Co-Founds COPAY, a drug treatment program
Marty helps found -- and is the first president of -- COPAY, a community organization to provide drug and alcohol treatment. It is still going strong and has helped thousands of people deal with addiction through the years. The PDF is Marty's speech at Temple Emanuel describing the birth history of COPAY. A few fascinating passages:
"It was back in 1969, a period of ferment in our country, and of changes in our communities. Young people were deeply troubled by a war that even adults had trouble justifying. There were new generational conflicts, uncertainty about the future, changes in family life, for some, lack of direction. An unfortunate component of the ferment that resulted was the spread of teenage drug abuse -- at first in the cities, and then to affluent suburbia.
In Great Neck, some people had recognized the problem, and small attempts here and there were made to do something about it. But there was no broad community-wide effort. In fact, some people wanted to pretend that the problem didn't exist.
[Chana Friend, the chairman of Nassau Country Drug Abuse Commission and Rabbi Widom of Temple Emanuel convinced me to help organize the effort]
The months that followed became a constant frenzy of activity, meetings, publicity, organizing, persuasion, arguments, politicking, negotiations and structuring...all designed to create an organization that was broad-based, could obtain county funding and would have acceptance and a positive chance for survival.
Above all, we wanted to create a professionally-run organization... an organization that could go beyond the individuals who created it.
It was not all fun and games. Anyone who is a student of the formation of organizations should take note: when a community organization is formed to meet a problem -- even with the most noble of motives -- there will always be a few people who will find it threatening -- some, in this case, because it reminded them of a problem they did not want to hear about, some who wanted to politically exploit the problem, some leaders who took offense because they felt that the creation of a new group somehow implied that existing organizations or institutions had failed to meet the problem. Fortunately, most people understood the need, and the ball was rolling.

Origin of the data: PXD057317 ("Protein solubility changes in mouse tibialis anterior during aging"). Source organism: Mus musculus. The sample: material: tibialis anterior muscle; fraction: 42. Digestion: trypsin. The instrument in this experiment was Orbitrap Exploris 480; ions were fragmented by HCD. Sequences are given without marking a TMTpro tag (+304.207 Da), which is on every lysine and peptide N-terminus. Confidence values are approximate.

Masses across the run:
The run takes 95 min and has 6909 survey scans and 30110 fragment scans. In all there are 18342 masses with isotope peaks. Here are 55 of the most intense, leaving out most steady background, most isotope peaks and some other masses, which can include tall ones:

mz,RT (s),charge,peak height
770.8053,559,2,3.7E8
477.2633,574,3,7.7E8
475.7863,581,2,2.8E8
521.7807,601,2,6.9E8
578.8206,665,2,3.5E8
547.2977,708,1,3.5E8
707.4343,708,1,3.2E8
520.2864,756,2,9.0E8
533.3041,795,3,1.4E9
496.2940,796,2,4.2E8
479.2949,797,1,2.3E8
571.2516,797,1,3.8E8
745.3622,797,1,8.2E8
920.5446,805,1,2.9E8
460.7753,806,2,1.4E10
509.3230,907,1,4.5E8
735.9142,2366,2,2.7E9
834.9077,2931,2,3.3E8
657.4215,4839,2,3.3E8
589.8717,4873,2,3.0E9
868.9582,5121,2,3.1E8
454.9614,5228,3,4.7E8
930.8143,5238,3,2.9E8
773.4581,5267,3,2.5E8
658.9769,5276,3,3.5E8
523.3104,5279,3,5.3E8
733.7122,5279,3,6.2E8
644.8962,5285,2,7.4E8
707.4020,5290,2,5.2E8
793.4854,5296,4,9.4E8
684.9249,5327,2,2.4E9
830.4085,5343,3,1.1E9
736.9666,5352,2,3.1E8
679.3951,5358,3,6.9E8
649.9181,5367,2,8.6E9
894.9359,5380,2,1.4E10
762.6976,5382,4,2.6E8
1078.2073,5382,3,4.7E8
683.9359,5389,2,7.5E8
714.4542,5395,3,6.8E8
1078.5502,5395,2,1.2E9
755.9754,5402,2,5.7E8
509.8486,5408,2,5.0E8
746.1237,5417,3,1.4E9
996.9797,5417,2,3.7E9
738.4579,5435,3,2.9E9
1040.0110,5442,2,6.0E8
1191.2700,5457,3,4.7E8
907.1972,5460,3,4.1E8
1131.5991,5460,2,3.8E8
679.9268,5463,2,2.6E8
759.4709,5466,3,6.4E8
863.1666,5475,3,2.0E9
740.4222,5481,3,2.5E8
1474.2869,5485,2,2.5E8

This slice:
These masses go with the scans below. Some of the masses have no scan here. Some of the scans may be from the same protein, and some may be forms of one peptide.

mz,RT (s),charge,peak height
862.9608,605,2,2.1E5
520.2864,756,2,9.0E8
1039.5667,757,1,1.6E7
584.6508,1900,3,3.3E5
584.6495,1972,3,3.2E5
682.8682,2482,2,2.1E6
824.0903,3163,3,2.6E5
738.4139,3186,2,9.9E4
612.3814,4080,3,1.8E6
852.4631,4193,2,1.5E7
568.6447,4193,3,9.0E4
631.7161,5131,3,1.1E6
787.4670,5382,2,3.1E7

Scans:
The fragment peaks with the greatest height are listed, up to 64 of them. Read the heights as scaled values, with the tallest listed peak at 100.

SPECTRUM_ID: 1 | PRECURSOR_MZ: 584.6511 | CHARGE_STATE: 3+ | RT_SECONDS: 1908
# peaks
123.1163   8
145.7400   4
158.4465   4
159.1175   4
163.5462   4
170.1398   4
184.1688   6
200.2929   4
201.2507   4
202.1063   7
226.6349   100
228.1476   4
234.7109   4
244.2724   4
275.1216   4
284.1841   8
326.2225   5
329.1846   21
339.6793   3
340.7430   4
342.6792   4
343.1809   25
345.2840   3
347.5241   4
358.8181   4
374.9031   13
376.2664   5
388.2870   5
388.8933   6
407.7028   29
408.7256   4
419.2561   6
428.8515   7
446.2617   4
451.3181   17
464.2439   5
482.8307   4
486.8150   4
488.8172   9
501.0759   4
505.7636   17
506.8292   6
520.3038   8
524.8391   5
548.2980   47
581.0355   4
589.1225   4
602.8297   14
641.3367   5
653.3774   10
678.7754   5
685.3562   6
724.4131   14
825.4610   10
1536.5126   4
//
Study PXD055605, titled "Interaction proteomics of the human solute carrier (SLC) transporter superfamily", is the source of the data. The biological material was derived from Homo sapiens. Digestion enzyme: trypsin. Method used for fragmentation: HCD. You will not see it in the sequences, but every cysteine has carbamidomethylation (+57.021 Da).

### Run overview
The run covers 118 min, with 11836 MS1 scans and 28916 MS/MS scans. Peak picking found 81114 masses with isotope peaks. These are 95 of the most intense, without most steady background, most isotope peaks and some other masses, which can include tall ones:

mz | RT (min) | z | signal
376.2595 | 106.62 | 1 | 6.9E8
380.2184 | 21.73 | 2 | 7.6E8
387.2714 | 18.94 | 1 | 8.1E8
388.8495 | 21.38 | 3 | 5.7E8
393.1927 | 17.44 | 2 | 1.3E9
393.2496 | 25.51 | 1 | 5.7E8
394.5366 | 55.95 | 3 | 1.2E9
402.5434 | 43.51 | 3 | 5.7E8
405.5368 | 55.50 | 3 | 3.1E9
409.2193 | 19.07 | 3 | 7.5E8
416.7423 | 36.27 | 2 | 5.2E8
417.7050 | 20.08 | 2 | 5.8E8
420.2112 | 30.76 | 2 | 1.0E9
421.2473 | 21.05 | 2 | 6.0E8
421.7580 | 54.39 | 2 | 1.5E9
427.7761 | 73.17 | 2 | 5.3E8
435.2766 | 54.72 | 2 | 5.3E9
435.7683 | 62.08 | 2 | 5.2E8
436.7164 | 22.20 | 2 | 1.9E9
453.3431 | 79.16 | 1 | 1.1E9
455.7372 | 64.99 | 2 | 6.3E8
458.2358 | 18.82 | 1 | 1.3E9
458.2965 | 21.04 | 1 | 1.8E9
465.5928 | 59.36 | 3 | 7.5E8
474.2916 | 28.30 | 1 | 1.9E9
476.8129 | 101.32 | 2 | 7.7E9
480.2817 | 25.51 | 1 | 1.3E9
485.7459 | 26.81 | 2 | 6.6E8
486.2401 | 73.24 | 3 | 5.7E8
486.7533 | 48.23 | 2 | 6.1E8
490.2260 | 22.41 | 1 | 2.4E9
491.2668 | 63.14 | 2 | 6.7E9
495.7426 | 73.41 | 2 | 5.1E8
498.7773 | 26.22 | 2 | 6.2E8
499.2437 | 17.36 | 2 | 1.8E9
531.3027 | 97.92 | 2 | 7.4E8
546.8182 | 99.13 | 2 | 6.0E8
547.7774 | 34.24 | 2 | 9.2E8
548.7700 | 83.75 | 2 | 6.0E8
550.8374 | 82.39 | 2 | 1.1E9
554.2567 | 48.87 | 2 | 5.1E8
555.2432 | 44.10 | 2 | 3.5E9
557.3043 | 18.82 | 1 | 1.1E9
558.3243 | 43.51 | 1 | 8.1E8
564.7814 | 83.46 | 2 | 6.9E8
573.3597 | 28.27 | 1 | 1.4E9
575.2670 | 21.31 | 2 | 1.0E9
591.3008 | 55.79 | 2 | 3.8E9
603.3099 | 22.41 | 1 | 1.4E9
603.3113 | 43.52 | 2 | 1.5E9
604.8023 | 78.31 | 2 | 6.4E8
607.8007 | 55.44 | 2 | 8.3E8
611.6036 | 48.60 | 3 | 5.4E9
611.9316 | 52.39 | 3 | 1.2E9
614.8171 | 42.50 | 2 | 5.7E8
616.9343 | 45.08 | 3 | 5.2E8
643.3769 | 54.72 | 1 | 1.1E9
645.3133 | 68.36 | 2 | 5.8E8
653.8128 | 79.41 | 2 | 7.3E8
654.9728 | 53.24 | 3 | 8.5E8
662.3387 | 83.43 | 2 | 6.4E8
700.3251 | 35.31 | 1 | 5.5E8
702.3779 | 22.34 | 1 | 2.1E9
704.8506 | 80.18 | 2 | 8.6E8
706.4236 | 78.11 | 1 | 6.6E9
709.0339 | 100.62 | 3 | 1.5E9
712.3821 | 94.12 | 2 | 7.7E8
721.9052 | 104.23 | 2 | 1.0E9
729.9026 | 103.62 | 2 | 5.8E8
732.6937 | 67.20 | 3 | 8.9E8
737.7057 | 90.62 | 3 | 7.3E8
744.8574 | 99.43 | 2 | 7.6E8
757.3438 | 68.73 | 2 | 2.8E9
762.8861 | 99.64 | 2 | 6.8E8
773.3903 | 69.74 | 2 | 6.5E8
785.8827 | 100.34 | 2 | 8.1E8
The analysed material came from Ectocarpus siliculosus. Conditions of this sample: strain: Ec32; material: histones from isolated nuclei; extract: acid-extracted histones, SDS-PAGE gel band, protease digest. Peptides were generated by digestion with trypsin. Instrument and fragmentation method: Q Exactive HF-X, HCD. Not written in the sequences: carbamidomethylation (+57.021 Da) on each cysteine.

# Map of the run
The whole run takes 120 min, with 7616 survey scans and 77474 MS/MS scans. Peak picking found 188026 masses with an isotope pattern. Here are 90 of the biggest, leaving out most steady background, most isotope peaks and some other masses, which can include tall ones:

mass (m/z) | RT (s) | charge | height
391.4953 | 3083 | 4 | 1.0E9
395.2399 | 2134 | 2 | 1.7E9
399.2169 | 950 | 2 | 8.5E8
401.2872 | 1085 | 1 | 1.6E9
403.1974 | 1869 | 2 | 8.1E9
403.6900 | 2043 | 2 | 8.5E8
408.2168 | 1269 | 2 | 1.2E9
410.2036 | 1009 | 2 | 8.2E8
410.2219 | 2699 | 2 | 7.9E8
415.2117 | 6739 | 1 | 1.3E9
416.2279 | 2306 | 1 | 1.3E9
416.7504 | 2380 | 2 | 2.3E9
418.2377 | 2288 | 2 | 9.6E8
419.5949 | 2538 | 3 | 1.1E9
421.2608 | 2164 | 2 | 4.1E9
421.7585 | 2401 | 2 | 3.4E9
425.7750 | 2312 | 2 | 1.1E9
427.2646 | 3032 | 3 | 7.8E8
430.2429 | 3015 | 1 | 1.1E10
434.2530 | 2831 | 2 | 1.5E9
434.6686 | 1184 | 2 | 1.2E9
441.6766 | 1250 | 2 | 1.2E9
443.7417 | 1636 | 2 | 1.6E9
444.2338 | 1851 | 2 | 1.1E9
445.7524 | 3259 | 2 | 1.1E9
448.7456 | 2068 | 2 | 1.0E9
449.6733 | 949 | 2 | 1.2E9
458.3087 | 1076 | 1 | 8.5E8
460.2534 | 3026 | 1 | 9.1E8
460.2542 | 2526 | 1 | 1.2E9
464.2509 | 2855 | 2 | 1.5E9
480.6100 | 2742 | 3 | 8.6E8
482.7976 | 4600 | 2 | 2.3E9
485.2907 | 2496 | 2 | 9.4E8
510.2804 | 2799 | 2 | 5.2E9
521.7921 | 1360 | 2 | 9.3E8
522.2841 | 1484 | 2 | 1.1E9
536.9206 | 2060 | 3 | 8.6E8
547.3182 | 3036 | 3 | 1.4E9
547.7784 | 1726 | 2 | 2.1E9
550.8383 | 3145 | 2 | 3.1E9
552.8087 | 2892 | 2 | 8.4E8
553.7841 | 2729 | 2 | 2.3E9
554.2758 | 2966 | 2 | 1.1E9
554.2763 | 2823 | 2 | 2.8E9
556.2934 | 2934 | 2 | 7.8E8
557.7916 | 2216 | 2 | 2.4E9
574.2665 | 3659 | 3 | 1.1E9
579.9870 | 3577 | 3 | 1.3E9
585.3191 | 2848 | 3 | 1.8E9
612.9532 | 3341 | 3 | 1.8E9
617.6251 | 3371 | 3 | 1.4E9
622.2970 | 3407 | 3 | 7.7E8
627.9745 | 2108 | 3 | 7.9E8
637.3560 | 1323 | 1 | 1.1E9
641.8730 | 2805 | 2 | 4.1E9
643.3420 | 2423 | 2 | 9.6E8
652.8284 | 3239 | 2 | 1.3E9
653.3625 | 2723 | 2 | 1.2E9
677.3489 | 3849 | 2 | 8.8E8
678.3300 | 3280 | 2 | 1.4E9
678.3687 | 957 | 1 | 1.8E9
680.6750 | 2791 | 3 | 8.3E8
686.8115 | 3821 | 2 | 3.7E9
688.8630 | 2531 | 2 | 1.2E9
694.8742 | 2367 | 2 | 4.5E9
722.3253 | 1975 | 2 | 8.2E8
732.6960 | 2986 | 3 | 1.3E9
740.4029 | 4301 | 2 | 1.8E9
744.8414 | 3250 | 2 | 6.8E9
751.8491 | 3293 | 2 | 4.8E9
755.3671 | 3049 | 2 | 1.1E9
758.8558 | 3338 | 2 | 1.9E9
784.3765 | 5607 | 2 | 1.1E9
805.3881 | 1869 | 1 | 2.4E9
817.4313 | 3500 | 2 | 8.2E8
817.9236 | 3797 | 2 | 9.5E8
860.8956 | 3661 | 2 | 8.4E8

As I look back at that year, I see a kaleidoscope of images -- I remember Rabbi Widom working on the phone till all hours to obtain the support of other clergy in the community who agreed to serve on our advisory board and encouraging several temple members to also serve on the initial board, as I recruited other leaders from outside the temple to also serve.
I remember Sol Friend, who we had drafted as our free attorney, sitting with me as we seriously discussed the name for the organization. It was vital that the word AND in "Community Organization for Parents AND YOUTH" be stressed. If we didn't COPAY might have been called COPY... not the best name for a new organization....
I well remember the team of Widom and Waldman begging, pleading and cajoling people for rent money and contributions for other expenses to get us rolling with the first contribution coming from the Temple's own Social Action Committee.
I remember Channa and I appearing before the Mayors of the nine villages to seek their support. I remember my wife Sandra calling everyone she knew through her years of involvement to form a brigade of volunteers who would answer the phones, who could be called upon for a variety of tasks, who could become the core of the future leadership of COPAY. I remember temple members bringing in paneling and providing free electrical work to make COPAY's first offices pleasant attractive.
I remember too, when my wife and I took part in a symposium on drug abuse on Channel 13, being asked by a representative of another community group, "Do you really think that a community group can do anything about a drug abuse problem?" I could only answer, "I dont know. But all we can do is try."